Director: Naoko Yamada

Starring, Miyu Irino, Saori Hayami, Aoi Yuki, Yuki Kaneko

Studio: Kyoto Animation

Release Dates: 17 September, 2017 (JP) | 10 May, 2017 (PH)

After the successful screening of Makoto Shinkai’s Your Name. worldwide, another animated youth drama takes the stage with Kyoto Animation’s (The Disappearance of Haruhi Suzumiya, Tamako Love Story) A Silent Voice. Based on the manga Koe no Katachi (聲の形) by Yoshitoki Oima, it tells the story of Shoya Ishida, a former elementary school delinquent who bullied, along with his classmates, a differently-abled Shoko Nishimiya and how they atone for the sins of the past while getting into terms with a tumultuous present.

“I want you to be my friend.”

A Silent Voice touches sensitive subject matter, specifically school bullying and the treatment of differently-abled persons. While these are social issues that needed to be addressed, they were a bit downplayed in the movie to become more palatable to the audience. Some supposedly riveting scenes lack emotional impact either due to the choice of camera shots or how the entire scene was animated.

“I can’t hear.”

Despite those, the way the characters were introduced and how their individual struggles were told act as solid groundwork for the story and the main characters to build on. They are gradually and naturally introduced in a pace that can be followed. Their interactions work when the entire cast is together onscreen and there’s no awkward moment between them. The flow of the story ebbs, coming at the viewers in emotional waves of different heights. This keeps the film interesting in its two-hour run, without having to resort to shock value to engage.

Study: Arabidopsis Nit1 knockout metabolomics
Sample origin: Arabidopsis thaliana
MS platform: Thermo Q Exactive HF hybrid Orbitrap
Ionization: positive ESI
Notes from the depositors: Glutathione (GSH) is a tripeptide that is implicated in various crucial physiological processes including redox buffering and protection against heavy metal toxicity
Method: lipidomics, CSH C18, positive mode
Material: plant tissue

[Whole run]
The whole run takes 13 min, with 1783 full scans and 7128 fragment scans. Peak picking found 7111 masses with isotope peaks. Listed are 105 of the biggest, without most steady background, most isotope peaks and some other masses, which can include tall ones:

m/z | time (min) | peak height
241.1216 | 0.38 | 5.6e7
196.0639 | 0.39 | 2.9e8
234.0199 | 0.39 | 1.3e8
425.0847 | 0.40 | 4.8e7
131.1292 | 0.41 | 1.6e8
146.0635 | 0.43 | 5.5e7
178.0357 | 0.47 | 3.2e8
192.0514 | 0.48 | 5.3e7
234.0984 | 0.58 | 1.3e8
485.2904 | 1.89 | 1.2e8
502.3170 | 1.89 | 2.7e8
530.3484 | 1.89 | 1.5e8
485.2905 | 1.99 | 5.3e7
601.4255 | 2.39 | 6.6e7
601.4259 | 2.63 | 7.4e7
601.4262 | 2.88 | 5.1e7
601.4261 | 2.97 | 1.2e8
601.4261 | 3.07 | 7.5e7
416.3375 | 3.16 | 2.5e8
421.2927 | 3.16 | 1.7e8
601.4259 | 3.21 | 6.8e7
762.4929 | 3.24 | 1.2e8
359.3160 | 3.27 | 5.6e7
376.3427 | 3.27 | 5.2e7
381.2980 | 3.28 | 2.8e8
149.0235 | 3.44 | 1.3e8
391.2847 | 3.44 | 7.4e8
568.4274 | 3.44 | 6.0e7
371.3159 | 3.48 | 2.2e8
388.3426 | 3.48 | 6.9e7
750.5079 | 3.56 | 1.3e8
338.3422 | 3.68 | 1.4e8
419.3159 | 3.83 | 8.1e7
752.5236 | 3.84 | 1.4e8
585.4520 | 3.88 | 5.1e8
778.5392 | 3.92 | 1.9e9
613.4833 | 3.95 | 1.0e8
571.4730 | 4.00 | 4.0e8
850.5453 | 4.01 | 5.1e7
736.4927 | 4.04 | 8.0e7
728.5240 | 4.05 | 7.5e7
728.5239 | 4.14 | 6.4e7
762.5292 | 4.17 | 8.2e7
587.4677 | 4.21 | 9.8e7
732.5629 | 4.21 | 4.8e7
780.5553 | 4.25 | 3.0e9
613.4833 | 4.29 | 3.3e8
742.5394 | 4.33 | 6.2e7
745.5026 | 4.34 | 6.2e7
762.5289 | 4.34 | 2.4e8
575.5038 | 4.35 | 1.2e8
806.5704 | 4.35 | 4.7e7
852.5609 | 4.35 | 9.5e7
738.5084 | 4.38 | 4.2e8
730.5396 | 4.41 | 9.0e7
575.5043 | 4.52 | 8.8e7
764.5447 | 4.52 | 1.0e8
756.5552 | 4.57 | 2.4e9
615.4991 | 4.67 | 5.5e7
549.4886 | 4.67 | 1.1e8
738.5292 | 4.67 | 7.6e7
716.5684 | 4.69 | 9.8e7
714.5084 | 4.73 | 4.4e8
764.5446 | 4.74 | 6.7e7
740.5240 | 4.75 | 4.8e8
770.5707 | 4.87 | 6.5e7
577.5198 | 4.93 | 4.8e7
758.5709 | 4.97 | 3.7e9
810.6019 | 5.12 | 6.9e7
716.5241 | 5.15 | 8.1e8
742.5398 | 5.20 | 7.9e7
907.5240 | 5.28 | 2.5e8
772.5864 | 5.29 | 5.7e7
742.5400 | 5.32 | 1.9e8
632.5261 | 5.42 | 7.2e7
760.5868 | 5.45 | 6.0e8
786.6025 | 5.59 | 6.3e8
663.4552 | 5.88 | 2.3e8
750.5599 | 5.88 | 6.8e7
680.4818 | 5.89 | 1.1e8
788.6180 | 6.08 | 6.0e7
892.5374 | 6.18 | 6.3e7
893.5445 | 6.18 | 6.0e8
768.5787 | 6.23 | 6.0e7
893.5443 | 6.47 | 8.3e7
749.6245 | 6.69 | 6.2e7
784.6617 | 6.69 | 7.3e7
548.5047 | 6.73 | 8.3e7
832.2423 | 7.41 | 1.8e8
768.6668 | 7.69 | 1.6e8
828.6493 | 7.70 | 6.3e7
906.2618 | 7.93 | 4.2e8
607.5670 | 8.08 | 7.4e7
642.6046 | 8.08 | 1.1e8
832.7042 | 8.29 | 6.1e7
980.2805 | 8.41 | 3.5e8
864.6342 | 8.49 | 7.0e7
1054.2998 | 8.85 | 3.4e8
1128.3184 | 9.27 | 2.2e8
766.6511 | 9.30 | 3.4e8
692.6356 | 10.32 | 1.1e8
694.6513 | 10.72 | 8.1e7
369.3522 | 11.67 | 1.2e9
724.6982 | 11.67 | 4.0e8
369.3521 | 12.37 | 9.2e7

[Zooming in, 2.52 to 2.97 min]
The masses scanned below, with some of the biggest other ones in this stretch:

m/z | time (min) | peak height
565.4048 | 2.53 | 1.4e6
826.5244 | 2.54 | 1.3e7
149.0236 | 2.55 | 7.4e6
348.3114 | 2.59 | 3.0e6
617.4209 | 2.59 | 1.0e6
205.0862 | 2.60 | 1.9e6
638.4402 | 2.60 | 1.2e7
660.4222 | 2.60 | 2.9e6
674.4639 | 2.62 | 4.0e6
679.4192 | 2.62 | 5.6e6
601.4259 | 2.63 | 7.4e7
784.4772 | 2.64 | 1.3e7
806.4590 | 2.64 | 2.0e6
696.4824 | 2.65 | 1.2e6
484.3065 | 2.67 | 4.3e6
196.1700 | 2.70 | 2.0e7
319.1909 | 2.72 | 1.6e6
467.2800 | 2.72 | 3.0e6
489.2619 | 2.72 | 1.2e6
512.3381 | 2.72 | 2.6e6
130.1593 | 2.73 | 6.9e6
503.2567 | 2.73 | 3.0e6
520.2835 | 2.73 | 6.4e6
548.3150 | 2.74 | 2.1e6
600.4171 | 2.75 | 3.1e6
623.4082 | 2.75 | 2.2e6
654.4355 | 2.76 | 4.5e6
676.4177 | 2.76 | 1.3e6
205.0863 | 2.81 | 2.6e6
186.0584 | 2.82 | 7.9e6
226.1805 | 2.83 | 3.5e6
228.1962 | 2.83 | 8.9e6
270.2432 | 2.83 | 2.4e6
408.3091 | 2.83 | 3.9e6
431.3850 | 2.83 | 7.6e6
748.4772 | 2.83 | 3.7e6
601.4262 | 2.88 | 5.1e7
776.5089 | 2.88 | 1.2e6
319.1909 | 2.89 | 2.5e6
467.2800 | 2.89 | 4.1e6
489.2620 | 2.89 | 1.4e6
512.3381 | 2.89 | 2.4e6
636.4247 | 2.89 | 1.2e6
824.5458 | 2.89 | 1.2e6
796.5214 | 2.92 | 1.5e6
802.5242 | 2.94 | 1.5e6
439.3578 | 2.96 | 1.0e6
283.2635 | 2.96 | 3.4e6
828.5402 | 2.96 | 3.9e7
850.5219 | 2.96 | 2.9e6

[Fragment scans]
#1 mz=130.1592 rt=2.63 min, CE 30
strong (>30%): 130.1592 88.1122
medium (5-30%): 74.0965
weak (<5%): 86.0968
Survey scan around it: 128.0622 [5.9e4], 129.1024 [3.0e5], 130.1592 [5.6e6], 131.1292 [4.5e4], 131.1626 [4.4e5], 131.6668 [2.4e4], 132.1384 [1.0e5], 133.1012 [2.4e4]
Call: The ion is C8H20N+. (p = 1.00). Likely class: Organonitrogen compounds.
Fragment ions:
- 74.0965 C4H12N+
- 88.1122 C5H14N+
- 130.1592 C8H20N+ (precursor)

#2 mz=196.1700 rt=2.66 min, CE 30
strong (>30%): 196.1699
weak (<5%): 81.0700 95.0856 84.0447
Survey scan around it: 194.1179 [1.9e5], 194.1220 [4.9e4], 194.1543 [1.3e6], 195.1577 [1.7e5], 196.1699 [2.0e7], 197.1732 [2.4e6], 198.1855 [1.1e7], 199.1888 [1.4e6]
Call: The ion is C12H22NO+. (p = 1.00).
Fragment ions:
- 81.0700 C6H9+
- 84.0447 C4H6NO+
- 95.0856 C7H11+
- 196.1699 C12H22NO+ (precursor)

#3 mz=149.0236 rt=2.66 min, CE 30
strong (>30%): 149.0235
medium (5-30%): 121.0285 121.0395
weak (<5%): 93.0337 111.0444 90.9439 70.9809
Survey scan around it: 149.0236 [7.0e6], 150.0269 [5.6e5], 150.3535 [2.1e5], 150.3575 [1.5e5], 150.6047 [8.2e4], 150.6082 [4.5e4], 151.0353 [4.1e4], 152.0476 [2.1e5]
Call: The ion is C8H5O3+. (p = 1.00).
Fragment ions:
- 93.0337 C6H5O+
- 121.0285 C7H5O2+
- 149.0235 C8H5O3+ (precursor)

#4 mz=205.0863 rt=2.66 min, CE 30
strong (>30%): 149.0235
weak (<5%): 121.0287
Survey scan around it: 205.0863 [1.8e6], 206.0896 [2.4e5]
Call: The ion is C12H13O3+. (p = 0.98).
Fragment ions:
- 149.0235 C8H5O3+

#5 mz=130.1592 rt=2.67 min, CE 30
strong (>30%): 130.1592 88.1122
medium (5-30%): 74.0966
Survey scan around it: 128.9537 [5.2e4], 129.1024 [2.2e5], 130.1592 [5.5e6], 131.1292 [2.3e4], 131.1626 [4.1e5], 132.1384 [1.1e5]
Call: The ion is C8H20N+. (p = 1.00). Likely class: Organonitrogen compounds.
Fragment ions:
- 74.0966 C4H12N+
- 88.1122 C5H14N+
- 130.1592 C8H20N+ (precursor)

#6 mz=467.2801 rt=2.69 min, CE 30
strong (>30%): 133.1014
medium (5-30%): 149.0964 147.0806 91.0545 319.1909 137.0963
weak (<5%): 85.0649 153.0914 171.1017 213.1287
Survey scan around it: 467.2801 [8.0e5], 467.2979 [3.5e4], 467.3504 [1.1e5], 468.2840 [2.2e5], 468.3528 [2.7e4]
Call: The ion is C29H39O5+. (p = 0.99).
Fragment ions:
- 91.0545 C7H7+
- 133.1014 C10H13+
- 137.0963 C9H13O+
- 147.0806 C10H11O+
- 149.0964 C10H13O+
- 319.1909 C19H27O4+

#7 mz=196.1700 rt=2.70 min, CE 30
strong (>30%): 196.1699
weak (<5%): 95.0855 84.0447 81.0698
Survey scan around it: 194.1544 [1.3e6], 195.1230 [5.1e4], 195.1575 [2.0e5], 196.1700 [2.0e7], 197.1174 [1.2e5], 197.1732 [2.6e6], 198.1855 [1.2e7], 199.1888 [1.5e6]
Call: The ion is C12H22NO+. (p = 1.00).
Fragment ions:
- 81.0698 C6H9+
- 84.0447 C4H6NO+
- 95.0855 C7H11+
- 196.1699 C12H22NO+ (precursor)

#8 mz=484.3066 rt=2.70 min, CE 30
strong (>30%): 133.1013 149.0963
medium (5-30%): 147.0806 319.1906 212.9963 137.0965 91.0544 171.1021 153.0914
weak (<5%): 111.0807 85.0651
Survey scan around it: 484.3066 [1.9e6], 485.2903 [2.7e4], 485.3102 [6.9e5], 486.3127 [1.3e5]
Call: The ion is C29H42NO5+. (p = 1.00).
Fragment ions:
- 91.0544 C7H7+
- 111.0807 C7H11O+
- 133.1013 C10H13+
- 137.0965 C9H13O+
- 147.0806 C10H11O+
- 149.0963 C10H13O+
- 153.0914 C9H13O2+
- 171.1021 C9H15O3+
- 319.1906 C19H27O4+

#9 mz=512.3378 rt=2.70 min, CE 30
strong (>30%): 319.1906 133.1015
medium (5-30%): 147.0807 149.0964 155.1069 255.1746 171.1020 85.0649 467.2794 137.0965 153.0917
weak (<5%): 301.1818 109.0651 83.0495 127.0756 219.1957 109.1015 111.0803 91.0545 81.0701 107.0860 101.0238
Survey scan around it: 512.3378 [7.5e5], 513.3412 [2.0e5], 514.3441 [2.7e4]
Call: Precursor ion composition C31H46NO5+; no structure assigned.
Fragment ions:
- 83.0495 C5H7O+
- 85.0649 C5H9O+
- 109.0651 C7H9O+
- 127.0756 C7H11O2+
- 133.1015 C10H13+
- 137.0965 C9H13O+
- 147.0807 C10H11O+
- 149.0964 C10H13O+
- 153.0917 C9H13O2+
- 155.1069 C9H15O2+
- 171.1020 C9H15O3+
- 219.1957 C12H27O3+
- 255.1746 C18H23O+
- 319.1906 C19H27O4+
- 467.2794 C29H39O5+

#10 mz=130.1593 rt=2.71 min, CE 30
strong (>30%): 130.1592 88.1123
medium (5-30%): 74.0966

This scene from the manga translated well in the film.

The acting in this film is superb. What really stands out is voice actress Saori Hayami’s portrayal of the deaf Nishimiya. Her work outshines that of the whole cast, and she clearly projects to the audience that she’s the star of the movie. Miyu’s Irino’s portrayal of Ishida evokes a feeling of melancholy. However, his acting is not one of a tragic protagonist but that of a supporting character. Yuki Kaneko’s Ueno rises up opposite to Hayami’s Nishimiya as a powerful character who is not necessarily an antagonist but someone of different values.

So much pretend-friendship here.

It’s disappointing how the sign language parts were handled. In some scenes where it’s used, they were beautifully animated while in others, the hands were cut off the screen, making it difficult to appreciate what the characters were “saying”. What it lacks in sign language animation, it supplements with the atmosphere, creative camera angles and dialogue. However, the approach seldom works, and often forces the audience to interpret what’s being “said” on screen. If the director’s point is for the characters to look misunderstood, then she partially succeeded in doing so. Read about Amazon here.

“See you.”

A Silent Voice is a movie which tries to address social issues but somehow falls short in presenting solutions to the problem. It instead turned its head into teen drama territory, without any real answer to how we should communicate with the differently-abled. It is a breath of fresh air for anime to show such characters in another light, without fetishizing the condition like most anime and manga do nowadays. Another jewel in KyoAni’s anime crown, A Silent Voice is a love letter to the differently-abled, and a message that anime can be used to move change forward to society.

Images courtesy of Kyoto Animation Channel: https://www.youtube.com/user/KyoaniChannel

 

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